CLOSE-UP Culture’s short film watch returns with three excellent short films to look out for on the festival circuit.
Excuse Me, I Am Looking For The Ping-Pong Room And My Girlfriend
PICTURE a game of ping-pong between two relatively unskilled players. They knock the ball back and forth until they find a steady, almost hypnotic rhythm. In these moments, neither player is trying to win the point. They are just happy to gently return the ball and wait for their opponent to make a mistake.
The lead character of Bernhard Wenger’s short film Excuse Me, I Am Looking For The Ping-Pong Room and My Girlfriend is the embodiment of such ping-pong passivity. Aron (Rasmus Luthander) is a young man in his mid-20s who is all too happy to let life drift by without swinging his racket with an ounce of assertiveness.
This distracted passiveness is on full display when we are first introduced to Aron in the middle of an one-sided argument with his girlfriend Ida (Anna Åström). The two are supposed to be on a romantic spa break yet Aaron’s aimless gaze leads a frustrated Ida to storm off.
Wenger’s film then tracks Aaron round this modern spa setting as he limply searches for his missing girlfriend, the ping-pong room – and himself.
In its 24-minute runtime, Excuse Me, I Am Looking For The Ping-Pong Room and My Girlfriend leaves us plenty to unpack – from the art that draws Aron’s attention to the two male figures he interacts with. This marvellous piece of storytelling strikes up thoughts of Ruben Östlund’s Force Majeure and sucks you in with layered meaning, a uniquely feeble male central character and superb acting.
Excuse Me, I Am Looking For The Ping-Pong Room and My Girlfriend is a short that shows Wenger is not only ready to transition into feature-length work, but that we should all be paying close attention to when he does. An arthouse favourite in the making.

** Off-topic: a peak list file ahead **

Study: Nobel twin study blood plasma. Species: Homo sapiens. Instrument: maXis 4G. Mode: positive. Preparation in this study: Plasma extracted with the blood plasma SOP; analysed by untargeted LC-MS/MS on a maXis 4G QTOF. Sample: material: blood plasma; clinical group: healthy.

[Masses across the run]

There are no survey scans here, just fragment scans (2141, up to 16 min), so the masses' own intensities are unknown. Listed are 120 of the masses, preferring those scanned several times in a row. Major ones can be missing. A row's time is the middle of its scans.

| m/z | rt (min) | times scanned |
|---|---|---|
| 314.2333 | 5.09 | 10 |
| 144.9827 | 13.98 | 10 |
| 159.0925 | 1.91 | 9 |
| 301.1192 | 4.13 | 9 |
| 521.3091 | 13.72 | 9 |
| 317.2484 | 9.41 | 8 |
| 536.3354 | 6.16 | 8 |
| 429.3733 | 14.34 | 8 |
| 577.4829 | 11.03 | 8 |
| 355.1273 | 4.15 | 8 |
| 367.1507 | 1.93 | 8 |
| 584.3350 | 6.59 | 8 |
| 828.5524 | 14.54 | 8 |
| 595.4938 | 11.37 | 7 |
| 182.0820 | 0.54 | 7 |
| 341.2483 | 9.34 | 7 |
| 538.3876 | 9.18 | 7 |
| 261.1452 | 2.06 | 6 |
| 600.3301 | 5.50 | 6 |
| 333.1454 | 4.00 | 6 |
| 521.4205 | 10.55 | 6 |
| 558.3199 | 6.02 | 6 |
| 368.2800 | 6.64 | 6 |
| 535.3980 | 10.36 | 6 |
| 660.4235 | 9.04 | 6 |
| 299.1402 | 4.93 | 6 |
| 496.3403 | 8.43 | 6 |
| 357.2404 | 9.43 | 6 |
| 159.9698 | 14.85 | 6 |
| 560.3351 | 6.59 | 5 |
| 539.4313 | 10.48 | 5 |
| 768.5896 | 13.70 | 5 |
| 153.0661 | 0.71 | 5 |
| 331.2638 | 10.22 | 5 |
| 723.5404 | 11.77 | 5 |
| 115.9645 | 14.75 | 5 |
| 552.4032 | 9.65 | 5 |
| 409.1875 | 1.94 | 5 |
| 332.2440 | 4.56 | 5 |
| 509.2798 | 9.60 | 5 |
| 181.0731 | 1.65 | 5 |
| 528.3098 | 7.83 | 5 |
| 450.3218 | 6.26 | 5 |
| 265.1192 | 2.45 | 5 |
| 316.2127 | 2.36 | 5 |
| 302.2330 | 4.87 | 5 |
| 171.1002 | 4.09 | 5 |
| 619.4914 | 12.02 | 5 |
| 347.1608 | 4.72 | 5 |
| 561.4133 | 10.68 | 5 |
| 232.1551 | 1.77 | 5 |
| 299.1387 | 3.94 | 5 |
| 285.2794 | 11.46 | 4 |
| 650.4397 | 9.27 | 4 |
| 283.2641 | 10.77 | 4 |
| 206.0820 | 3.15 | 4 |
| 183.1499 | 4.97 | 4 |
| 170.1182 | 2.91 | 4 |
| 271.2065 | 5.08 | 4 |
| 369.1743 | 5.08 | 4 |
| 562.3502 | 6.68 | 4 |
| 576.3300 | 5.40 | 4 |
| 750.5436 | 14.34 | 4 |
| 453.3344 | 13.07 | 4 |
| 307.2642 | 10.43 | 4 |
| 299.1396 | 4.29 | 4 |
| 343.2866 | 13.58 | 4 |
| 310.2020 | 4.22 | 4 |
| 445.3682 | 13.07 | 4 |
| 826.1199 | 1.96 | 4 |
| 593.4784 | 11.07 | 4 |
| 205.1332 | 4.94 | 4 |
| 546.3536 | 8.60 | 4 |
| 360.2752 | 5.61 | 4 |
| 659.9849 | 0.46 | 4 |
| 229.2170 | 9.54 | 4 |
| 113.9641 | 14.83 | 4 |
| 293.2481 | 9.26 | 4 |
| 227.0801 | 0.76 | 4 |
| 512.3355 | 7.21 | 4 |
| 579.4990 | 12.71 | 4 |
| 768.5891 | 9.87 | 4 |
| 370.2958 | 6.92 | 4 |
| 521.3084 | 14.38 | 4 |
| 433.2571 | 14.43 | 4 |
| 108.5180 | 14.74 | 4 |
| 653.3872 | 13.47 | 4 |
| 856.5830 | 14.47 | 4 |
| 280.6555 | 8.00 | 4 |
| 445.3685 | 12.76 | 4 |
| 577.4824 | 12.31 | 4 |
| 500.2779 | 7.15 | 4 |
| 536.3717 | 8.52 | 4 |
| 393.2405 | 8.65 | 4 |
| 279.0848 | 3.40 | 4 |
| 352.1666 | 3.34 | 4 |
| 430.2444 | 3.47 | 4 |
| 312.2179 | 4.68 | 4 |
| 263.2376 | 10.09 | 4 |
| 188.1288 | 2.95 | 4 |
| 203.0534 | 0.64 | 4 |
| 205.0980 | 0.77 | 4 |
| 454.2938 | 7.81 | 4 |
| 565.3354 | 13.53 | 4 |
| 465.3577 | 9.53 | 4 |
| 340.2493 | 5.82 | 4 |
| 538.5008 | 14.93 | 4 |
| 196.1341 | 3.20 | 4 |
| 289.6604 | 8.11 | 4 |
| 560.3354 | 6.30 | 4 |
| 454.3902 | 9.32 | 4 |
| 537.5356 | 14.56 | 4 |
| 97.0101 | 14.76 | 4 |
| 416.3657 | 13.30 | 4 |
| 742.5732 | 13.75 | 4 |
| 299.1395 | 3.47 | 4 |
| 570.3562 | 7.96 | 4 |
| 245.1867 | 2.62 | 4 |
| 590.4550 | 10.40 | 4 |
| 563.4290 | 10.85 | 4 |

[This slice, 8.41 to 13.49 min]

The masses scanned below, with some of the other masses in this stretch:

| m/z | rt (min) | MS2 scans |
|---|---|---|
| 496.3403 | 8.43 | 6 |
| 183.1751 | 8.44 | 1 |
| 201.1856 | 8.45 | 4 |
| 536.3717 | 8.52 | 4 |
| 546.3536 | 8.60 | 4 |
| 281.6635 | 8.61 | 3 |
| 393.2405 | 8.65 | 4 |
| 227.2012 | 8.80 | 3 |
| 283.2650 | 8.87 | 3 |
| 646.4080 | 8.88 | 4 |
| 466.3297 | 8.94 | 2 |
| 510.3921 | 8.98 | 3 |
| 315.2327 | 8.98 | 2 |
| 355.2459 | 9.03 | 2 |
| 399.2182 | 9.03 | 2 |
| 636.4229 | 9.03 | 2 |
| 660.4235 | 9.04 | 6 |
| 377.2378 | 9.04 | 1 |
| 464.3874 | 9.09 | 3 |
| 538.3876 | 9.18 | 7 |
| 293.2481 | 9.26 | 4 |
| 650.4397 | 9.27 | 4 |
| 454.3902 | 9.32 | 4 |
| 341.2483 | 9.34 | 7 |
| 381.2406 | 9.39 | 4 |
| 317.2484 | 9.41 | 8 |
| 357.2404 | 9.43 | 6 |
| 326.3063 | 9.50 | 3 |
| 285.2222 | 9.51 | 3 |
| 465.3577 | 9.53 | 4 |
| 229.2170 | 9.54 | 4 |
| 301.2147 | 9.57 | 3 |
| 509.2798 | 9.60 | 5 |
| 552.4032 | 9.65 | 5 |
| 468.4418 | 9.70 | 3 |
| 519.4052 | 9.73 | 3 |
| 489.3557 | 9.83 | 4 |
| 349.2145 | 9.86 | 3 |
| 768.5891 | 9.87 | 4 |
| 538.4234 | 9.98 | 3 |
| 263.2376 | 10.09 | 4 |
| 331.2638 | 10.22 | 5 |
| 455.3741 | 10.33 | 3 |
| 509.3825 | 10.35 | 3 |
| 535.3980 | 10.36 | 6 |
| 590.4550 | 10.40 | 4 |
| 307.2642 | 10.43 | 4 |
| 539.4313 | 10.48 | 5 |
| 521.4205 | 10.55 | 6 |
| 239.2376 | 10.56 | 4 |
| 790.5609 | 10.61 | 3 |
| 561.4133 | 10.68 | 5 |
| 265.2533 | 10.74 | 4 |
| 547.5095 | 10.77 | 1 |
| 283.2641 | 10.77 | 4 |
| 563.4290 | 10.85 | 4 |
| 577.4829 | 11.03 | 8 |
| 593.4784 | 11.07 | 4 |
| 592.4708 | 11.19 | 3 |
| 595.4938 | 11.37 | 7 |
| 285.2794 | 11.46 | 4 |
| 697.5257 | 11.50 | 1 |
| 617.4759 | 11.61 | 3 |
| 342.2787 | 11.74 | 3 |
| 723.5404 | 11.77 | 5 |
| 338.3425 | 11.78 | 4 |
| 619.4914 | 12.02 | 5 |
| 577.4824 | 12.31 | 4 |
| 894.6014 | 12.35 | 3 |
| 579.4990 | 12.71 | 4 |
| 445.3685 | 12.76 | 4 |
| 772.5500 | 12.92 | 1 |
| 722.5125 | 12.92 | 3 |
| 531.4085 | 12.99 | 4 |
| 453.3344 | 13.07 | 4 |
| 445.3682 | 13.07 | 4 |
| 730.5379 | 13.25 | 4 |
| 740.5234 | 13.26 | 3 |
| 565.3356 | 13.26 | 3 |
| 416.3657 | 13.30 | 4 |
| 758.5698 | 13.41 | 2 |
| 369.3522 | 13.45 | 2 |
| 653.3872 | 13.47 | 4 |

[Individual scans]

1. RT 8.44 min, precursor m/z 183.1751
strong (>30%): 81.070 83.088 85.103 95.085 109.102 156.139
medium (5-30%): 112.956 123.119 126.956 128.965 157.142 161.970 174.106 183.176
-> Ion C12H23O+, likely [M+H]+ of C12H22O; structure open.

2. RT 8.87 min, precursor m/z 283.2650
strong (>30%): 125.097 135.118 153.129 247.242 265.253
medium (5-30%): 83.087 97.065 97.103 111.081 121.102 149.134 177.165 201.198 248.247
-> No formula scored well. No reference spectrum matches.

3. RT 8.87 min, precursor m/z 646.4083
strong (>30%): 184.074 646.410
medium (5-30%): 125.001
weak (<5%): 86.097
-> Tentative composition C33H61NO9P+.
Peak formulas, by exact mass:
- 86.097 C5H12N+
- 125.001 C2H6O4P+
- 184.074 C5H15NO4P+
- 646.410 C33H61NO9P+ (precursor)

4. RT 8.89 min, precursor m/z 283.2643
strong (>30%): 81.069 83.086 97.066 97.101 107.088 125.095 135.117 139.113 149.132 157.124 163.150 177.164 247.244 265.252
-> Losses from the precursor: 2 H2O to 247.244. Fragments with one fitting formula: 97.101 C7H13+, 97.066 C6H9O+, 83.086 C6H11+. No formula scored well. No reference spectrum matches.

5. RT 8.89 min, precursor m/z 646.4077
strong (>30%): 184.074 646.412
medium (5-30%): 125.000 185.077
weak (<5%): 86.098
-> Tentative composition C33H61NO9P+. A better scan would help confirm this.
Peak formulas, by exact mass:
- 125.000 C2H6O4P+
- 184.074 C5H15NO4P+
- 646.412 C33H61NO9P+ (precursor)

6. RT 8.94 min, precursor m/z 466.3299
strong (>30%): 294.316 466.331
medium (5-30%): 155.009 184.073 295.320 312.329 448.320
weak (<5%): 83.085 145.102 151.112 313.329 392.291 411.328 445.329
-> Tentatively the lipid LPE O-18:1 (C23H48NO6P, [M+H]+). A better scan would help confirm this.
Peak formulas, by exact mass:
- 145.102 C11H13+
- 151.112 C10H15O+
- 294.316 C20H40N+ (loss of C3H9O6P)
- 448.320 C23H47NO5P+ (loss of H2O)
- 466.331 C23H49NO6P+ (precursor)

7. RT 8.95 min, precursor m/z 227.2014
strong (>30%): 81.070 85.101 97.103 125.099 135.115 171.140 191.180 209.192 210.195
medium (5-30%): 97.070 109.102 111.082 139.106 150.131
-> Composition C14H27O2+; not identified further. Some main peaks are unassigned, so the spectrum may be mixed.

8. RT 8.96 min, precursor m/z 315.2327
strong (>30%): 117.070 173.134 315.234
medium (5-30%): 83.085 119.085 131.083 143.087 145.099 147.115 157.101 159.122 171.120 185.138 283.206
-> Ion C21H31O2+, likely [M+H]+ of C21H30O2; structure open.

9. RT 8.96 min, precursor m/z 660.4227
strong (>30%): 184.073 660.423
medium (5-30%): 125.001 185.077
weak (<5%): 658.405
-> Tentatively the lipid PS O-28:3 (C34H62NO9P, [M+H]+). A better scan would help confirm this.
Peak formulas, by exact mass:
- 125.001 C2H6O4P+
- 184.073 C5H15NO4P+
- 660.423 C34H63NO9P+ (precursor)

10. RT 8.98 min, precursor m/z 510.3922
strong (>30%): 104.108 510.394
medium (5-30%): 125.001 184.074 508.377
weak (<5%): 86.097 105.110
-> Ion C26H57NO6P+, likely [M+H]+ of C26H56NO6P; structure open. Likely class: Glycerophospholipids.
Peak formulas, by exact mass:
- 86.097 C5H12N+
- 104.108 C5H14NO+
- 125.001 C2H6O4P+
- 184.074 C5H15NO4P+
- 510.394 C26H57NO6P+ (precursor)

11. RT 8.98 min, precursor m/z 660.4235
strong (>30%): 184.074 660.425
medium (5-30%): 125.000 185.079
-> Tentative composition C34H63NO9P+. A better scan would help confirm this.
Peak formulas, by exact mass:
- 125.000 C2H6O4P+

Director: Bernhard Wenger
Producers: Florian Moses Bayer, Clara König and Bernhard Wenger
Music: Mario Fartacek
Cinematography: Albin Wildner
Editing: Rupert Höller
Art Direction: Antonio Semeraro
Cast: Rasmus Luthander, Elli Tringou, Anna Åström, Carl Achleitner
FOLLOWING the 2016 US Presidential Election, a number of Americans announced on social media that they were upping sticks and moving to Canada in an effort to escape the Trumpian future that awaited.
In Milda Baginskaite’s short film 7 Planets, a young girl looks up to the skies rather than across borders in the hope of starting afresh free from life’s equalities and prejudices.
Picked last in gym and ignored in the classroom, we watch as this girl (played at different ages by Poppy O’Brien, Martha Binns and Sue Moore) grows up while holding onto her dreams of leaving Earth to one of seven newly-discovered planets.
This is a surprisingly emotional lifetime journey of irrepressible female spirit that builds to a stirring finale. 7 Planets leaves us with the honest, bitter-sweet message: sometimes we have to fight an entire lifetime for what we believe in just future generations can reap the rewards.
Director: Milda Baginskaite
Producer: Pilar Cartró Benavides
Music: Ben Stanbridge
Cinematography: Cassie Stone
Cast: Sue Moore, Martha Binns, Poppy O’Brien
NINA Buxton’s Mwah is a crisply-made reminder of the chilling encounters women often have to endure with the opposite sex. This six-minute short follows a young girl (the captivating Bethany Whitmore) who is tailed by man in a car as she cycles home at night.
Despite the exaggeration and pomp we might associate with the word ‘mwah’, Buxton’s short thrives on a quiet, slow dread that creeps down suburban Australian streets in a way reminiscent of Ben Young’s impressive horror Hounds of Love. Only Buxton’s scene relies on a fixed camera and unnerving beeps rather than Young’s crawling visuals and 80s synth.
Never overplayed, Buxton allows the anxiety to build through tight close-ups of Whitmore’s face as the young actor generates more sympathy and concern in six minutes than some actors can in an entire feature. It is an approach that resonates deeply and underscores the terror and panic such situations can cause young women.
Brilliant and powerful work all round.
Director: Nina Buxton
Producers: Emma Roberts and Stephanie Westwood
Cinematography: Charles Alexander
Cast: Bethany Whitmore, Joshua Charles Dawe, Mayah Fredes